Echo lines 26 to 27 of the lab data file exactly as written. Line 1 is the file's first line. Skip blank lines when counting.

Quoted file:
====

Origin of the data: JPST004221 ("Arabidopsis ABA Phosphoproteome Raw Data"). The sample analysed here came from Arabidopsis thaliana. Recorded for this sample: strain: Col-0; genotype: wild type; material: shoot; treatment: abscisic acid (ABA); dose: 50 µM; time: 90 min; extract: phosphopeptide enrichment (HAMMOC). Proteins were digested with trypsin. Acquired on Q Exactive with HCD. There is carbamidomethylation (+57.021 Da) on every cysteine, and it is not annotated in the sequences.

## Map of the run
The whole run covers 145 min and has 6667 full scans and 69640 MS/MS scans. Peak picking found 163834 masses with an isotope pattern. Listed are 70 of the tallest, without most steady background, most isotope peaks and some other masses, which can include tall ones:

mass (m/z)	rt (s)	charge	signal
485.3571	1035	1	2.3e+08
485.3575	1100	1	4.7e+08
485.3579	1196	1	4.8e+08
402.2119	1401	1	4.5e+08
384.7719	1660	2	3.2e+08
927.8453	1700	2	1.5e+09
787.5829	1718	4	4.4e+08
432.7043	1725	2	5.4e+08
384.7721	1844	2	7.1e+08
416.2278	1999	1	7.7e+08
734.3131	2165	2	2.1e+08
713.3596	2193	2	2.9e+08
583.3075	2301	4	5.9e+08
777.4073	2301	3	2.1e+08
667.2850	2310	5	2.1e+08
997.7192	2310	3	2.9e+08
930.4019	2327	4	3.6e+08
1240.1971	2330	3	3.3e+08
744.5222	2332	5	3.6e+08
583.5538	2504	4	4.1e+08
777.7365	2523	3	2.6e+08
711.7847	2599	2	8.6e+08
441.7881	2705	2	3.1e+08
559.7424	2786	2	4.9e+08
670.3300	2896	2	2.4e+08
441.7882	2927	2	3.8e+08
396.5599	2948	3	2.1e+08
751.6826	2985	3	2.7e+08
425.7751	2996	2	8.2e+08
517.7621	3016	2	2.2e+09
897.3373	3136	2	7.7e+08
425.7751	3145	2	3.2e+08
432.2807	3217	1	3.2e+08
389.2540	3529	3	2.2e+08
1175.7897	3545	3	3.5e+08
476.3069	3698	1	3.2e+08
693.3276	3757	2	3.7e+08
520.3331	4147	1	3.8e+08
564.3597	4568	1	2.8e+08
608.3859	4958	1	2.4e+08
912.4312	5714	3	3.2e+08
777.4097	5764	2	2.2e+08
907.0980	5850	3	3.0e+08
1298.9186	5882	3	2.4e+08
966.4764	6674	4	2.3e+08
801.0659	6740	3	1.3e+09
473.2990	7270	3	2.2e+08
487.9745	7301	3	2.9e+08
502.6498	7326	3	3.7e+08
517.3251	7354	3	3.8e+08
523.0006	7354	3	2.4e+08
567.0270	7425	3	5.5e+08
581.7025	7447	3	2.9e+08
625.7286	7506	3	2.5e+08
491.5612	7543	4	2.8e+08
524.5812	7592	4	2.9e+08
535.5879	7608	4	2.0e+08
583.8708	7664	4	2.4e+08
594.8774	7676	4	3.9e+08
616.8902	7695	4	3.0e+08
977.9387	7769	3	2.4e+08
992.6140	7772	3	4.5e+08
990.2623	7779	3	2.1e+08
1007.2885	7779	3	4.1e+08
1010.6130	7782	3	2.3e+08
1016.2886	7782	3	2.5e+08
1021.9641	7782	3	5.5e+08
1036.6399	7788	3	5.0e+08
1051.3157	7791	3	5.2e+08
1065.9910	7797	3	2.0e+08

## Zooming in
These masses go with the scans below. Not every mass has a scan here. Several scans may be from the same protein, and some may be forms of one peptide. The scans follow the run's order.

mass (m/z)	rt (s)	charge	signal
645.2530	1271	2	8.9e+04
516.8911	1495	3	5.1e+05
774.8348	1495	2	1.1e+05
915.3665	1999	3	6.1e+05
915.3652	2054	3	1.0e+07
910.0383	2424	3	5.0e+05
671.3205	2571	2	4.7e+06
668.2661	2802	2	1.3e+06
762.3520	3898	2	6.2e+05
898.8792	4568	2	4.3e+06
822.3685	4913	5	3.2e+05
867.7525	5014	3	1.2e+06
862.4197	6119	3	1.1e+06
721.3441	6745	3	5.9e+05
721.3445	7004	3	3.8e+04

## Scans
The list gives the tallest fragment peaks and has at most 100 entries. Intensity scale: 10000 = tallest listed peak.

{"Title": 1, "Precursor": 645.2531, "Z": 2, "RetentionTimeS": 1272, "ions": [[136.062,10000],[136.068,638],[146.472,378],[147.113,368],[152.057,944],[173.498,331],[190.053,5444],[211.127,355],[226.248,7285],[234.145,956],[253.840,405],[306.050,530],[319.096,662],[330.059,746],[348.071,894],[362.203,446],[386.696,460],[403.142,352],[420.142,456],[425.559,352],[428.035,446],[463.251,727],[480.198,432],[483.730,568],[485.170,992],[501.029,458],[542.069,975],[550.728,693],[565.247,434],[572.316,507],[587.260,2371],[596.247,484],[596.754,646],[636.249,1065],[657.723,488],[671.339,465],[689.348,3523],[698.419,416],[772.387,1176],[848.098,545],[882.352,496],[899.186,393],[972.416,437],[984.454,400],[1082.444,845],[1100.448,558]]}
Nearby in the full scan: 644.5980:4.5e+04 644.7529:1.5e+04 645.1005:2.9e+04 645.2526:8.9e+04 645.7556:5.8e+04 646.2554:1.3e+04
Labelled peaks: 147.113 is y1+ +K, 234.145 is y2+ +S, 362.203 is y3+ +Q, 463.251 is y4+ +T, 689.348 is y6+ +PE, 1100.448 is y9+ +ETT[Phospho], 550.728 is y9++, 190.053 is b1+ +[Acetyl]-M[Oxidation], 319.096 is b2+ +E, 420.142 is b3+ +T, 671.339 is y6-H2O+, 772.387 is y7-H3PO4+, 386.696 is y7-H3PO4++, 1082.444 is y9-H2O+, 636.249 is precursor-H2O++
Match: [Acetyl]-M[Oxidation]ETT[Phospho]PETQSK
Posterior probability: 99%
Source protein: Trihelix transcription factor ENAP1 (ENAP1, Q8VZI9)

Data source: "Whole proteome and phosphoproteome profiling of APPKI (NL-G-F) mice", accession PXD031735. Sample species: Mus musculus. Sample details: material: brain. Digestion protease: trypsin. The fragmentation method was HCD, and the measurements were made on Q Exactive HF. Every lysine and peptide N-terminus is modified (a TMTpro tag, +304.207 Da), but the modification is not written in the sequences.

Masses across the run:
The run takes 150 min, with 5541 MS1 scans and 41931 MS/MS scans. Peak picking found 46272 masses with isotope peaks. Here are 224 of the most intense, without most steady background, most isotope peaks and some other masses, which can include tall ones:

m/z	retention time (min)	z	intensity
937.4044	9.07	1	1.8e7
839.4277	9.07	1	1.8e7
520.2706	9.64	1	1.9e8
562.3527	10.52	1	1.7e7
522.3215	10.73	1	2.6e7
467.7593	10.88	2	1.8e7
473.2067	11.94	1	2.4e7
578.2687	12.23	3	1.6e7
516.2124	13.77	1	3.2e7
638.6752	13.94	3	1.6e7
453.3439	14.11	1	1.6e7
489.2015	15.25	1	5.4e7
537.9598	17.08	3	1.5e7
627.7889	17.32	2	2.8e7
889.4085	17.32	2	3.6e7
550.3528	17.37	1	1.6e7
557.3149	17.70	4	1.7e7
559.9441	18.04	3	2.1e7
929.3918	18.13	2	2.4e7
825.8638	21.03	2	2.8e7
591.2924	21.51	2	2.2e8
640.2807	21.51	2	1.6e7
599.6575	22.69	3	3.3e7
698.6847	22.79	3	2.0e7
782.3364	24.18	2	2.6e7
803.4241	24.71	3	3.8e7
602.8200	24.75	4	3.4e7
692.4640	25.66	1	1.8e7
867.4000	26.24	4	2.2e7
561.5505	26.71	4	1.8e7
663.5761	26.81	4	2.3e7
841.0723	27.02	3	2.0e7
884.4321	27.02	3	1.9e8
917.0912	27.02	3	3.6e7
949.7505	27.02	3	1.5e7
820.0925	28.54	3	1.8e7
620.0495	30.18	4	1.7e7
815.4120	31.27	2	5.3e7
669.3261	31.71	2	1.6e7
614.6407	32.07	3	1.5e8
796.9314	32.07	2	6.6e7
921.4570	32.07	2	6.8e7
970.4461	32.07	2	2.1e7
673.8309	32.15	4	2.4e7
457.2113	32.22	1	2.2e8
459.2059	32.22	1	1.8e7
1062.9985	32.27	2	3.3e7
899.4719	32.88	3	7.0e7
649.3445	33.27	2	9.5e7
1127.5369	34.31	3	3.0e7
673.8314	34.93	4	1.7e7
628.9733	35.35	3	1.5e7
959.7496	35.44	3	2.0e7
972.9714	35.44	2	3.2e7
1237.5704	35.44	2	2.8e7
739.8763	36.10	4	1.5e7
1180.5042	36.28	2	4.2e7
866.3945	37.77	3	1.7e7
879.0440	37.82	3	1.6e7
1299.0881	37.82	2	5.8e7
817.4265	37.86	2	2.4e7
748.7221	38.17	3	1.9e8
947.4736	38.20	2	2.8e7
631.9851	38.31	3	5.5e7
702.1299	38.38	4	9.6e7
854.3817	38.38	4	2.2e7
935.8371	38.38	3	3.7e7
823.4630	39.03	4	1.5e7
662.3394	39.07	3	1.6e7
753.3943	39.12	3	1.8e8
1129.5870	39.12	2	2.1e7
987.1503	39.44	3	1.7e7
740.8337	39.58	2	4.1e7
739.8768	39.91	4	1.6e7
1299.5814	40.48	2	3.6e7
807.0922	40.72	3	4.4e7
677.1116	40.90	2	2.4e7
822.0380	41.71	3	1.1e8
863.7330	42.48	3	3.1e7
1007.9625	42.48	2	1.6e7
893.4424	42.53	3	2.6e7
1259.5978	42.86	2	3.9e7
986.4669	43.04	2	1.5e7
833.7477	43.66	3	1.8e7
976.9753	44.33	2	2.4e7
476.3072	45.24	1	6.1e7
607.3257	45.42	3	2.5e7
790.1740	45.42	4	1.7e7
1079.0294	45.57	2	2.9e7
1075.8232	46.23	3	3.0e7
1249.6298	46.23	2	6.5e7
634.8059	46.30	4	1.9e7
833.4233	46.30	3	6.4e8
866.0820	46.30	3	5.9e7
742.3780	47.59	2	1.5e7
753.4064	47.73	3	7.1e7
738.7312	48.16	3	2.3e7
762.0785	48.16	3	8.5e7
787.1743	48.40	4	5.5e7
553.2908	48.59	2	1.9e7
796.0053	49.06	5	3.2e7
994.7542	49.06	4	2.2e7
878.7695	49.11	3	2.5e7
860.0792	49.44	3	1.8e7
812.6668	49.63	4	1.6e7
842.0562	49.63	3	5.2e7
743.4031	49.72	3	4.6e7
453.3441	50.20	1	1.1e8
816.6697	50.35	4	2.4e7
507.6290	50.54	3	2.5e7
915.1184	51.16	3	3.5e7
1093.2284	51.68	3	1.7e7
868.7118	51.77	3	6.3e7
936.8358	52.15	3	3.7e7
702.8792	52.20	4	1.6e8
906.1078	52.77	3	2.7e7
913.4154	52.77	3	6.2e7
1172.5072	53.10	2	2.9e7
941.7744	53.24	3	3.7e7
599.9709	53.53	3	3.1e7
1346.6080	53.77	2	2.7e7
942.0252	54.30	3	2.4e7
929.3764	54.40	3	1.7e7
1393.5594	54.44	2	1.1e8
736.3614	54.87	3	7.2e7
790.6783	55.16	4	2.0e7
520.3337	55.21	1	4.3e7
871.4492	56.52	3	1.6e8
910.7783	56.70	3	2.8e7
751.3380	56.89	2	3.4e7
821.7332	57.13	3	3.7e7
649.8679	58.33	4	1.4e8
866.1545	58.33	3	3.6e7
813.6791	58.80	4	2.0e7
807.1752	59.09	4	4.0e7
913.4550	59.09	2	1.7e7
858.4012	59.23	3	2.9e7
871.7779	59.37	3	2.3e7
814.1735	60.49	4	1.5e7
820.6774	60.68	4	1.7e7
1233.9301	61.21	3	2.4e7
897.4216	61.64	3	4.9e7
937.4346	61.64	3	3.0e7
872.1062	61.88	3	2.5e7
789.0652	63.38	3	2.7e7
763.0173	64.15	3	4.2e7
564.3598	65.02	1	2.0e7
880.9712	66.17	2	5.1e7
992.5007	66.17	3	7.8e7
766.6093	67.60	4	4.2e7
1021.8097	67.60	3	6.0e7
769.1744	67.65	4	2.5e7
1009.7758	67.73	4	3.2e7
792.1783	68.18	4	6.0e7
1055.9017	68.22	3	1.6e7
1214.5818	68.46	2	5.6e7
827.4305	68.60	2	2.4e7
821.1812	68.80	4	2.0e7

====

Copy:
711.7847	2599	2	8.6e+08
441.7881	2705	2	3.1e+08